A 47‐year‐old white man with no past history presented with 4 days of periumbilical abdominal pain, nausea, and fevers to 102°F. A few days prior to presentation, he and his wife ate at Longhorn Steakhouse, and she was unwell at the time of presentation with a diarrheal illness. Travel history was remarkable for a camping trip 1 week prior and a possible tick bite at the time. He was found to have progressively increasing transaminitis and direct hyperbilirubinemia. Abdominal imaging revealed borderline splenomegaly. Infectious workup was negative for viral, fungal, Rickettsial, and bacterial etiologies. He developed severe shock requiring pressors, disseminated intravascular coagulation, and progressive hypoxemic respiratory failure requiring intubation. Blood smears showed activated neutrophils with toxic granulations. Ferritin level was > 1500 ng/mL and triglyceride level was 345 mg/dL. Bone marrow biopsy was pursued, and morphologic review was remarkable for hemophagocytic histiocytes. Although there was no evidence of a monoclonal proliferation on flow cytometry or morphological analysis, T‐cell gene rearrangement studies were suggestive of a clonal proliferation. Chemotherapy was instituted with dexamethasone and cy‐closporine but poorly tolerated, with elevations of liver enzymes. He developed extremity gangrene, necessitating bilateral below‐knee amputations. His clinical course eventually stabilized, and he was discharged to pursue outpatient chemotherapy.
Hemophagocytic lymphohistiocytosis, or macrophage activation syndrome, is a rare condition with potentially fatal consequences. Although the incidence is 1 case per 1–2 million children, the incidence in the adult population is unknown. The hallmarks of the condition are hepatosplenomegaly, rash, cyto‐penias, hypertriglyceridemia, and/or hypofibrinogenemia. Pathognomonic hemophagocytes may be found in the bone marrow or, more rarely, on peripheral blood smears. Given the rarity of the disease and the lack of controlled clinical trials, there are no clear recommendations governing treatment in adults. Despite prompt recognition and treatment, the acute mortality of this condition is near 50%. Several chemotherapeutic protocols have been developed based on studies in children and use agents like dexamethasone, eto‐poside, and cyclosporine.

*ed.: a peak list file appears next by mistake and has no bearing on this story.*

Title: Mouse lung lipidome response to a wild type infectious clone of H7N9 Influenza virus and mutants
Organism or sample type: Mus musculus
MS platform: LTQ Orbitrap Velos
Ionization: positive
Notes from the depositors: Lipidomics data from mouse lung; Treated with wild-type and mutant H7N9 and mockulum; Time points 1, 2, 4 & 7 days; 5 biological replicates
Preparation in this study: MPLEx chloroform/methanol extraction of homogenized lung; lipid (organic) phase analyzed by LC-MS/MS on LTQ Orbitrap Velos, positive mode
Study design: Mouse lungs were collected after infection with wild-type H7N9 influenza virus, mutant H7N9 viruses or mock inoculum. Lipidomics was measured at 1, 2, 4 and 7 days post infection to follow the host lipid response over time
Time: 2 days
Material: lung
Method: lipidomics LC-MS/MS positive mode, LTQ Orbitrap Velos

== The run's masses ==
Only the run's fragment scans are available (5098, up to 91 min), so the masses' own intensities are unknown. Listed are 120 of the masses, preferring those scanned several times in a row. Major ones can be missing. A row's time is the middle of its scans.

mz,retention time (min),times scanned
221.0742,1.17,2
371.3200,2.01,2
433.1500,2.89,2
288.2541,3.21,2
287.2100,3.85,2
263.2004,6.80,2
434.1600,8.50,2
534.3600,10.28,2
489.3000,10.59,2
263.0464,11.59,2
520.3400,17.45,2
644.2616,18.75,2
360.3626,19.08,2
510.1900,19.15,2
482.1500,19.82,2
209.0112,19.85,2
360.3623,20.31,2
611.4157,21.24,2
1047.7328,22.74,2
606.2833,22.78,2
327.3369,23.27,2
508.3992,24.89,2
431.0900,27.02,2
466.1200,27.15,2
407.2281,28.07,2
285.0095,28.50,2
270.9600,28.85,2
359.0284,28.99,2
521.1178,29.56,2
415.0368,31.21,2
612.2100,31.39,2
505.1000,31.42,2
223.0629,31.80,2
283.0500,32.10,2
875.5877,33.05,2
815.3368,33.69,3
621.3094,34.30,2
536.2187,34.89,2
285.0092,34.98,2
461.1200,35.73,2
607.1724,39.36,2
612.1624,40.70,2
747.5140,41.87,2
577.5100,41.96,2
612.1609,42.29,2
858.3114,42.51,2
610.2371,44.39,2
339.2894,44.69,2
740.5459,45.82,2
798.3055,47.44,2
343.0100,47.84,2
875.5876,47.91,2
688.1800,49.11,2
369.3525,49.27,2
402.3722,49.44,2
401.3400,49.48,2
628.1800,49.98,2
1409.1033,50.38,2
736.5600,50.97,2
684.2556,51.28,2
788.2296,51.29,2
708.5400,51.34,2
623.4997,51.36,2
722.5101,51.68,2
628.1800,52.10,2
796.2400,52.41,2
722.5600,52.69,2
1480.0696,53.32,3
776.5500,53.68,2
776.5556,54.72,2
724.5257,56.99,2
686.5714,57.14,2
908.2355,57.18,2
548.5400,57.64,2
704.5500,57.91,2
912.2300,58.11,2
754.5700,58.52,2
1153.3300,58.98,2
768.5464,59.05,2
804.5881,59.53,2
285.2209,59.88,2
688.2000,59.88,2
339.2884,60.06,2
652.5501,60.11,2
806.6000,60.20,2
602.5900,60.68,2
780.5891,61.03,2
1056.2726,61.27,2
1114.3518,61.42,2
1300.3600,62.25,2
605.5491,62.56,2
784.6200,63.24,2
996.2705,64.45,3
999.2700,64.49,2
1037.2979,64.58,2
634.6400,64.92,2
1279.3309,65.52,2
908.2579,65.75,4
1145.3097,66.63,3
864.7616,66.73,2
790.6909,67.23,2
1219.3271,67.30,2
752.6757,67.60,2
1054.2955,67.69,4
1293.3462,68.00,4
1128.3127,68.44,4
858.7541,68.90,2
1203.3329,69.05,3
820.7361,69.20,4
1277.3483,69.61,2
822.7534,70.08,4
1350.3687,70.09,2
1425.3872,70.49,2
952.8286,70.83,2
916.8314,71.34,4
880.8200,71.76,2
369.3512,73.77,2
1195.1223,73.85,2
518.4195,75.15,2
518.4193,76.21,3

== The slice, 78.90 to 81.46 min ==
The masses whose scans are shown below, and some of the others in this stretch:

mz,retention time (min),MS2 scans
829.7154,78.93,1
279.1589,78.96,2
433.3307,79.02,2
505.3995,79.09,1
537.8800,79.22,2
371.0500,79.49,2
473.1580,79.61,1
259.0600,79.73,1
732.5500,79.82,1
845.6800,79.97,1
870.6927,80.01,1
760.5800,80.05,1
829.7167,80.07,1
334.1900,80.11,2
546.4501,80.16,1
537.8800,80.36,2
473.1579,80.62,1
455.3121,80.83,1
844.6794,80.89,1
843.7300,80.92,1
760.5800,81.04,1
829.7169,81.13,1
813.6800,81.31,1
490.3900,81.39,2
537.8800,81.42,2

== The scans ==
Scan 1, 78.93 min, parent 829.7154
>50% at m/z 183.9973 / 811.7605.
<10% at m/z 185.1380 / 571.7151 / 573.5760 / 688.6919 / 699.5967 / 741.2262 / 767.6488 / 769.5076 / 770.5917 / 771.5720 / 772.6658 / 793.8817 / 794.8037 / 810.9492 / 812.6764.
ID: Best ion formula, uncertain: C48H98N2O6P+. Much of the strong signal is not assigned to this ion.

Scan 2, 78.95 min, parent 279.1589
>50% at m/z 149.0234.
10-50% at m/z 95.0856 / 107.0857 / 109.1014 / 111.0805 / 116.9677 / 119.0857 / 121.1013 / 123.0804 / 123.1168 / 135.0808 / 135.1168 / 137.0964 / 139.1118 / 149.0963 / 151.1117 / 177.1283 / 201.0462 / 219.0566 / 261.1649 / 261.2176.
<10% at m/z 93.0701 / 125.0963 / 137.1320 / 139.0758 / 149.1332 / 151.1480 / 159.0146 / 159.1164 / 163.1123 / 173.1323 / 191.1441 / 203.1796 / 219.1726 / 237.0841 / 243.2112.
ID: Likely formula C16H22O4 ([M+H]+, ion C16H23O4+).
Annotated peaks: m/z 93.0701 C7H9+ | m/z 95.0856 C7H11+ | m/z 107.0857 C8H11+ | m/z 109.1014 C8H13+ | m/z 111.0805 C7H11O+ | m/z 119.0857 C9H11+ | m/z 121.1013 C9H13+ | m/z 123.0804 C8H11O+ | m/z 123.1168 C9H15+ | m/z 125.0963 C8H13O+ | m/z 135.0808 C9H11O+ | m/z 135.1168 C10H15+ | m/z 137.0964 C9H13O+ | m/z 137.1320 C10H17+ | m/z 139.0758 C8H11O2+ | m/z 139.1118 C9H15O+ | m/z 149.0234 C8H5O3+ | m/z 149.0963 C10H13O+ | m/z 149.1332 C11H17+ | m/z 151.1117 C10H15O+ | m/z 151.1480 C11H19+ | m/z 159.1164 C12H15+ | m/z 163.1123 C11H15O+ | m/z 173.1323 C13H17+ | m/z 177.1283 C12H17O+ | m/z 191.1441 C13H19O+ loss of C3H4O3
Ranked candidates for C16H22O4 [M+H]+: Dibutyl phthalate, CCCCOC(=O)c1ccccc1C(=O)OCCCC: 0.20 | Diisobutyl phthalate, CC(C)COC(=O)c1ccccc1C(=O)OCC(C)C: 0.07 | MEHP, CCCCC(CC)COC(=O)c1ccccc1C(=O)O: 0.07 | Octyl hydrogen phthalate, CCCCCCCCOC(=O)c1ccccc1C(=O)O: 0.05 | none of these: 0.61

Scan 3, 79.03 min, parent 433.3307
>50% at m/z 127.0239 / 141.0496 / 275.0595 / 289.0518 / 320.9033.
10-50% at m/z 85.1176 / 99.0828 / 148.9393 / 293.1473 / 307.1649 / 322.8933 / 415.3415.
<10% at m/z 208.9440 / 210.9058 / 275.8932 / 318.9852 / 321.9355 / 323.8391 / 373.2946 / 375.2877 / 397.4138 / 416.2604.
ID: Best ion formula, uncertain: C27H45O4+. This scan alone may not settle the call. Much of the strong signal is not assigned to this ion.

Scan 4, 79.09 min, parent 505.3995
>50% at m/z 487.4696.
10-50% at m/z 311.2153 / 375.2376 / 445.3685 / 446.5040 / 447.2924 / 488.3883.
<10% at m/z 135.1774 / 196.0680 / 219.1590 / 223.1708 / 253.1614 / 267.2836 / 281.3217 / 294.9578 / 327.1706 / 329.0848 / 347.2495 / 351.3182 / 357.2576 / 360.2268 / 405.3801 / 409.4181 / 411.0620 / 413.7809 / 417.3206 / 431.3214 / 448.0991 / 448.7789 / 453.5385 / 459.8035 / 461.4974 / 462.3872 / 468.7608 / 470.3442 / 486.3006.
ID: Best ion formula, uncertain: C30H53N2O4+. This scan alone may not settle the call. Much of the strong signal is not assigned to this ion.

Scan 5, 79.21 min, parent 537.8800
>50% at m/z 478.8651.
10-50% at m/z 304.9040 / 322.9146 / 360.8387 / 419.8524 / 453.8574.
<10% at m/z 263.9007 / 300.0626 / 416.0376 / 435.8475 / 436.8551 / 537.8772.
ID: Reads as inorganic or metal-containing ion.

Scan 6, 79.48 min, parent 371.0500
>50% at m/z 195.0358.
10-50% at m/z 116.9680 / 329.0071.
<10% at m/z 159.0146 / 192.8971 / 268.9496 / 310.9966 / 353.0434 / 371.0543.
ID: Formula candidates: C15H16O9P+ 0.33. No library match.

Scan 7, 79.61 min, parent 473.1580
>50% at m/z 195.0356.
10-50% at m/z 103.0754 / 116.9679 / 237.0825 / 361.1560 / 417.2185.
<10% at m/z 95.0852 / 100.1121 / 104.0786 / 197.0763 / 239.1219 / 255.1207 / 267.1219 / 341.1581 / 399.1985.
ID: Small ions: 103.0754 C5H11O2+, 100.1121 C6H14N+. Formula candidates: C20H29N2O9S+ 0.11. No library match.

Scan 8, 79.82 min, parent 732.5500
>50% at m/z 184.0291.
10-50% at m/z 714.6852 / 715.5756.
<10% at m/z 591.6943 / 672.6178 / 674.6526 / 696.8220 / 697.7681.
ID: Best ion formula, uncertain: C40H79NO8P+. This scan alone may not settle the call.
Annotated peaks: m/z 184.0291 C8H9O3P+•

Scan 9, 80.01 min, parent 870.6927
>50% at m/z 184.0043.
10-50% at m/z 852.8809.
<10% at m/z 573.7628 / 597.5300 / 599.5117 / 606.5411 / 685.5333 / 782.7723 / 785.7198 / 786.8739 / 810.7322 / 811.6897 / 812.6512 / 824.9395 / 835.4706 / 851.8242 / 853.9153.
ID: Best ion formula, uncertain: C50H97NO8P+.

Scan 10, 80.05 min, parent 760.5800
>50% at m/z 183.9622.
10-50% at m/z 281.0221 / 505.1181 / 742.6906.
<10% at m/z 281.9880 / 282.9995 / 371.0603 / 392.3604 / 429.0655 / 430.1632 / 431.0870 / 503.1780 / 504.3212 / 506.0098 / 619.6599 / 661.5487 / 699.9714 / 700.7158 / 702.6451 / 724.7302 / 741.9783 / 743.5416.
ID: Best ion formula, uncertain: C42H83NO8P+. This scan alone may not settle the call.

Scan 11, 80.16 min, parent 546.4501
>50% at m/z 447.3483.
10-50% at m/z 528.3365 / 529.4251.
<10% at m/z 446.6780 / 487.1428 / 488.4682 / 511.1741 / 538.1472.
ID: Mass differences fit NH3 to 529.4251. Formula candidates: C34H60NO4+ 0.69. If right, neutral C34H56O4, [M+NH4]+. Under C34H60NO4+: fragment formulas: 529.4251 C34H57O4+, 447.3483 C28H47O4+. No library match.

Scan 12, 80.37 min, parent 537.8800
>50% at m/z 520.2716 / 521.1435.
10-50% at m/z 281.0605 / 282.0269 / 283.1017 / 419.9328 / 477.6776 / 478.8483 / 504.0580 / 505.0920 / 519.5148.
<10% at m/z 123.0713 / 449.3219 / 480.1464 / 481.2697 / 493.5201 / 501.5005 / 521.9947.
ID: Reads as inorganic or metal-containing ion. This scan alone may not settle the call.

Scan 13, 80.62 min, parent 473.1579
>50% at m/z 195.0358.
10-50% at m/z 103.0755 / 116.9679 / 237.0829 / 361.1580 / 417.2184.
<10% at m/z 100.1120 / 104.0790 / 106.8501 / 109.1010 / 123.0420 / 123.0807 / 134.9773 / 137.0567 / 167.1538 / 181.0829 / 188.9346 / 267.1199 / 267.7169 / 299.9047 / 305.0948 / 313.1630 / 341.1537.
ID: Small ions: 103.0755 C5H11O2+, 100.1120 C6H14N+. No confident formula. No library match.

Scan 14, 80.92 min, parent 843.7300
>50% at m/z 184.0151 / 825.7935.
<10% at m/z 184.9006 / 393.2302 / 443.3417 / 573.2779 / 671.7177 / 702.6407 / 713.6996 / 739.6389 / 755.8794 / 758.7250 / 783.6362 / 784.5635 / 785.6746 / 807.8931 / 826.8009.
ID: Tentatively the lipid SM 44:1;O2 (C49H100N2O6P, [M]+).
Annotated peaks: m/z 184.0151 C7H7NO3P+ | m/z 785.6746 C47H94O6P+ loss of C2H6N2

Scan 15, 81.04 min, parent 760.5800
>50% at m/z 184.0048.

Bone marrow aspirate: activated histiocyte phagocytosing red blood cells (blue arrow) and platelets (red arrow).
The purpose of reporting this case is to increase general awareness of this rare condition and emphasize the need to consider this diagnosis when faced with a patient with fever of unknown origin, hepatitis, or multiorgan failure.
D. Davar ‐ University of Pittsburgh Medical Centers; R. E. Smith ‐ University of Pittsburgh Medical Centers
To cite this abstract:Davar D, Smith R. Hemophagocytic Lymphohistiocytosis or Macrophage Activation Syndrome: A Case Report. Abstract published at Hospital Medicine 2011, May 10-13, Dallas, Texas. Abstract 263. Journal of Hospital Medicine. 2011; 6 (suppl 2). https://www.shmabstracts.com/abstract/hemophagocytic-lymphohistiocytosis-or-macrophage-activation-syndrome-a-case-report/. Accessed May 26, 2019.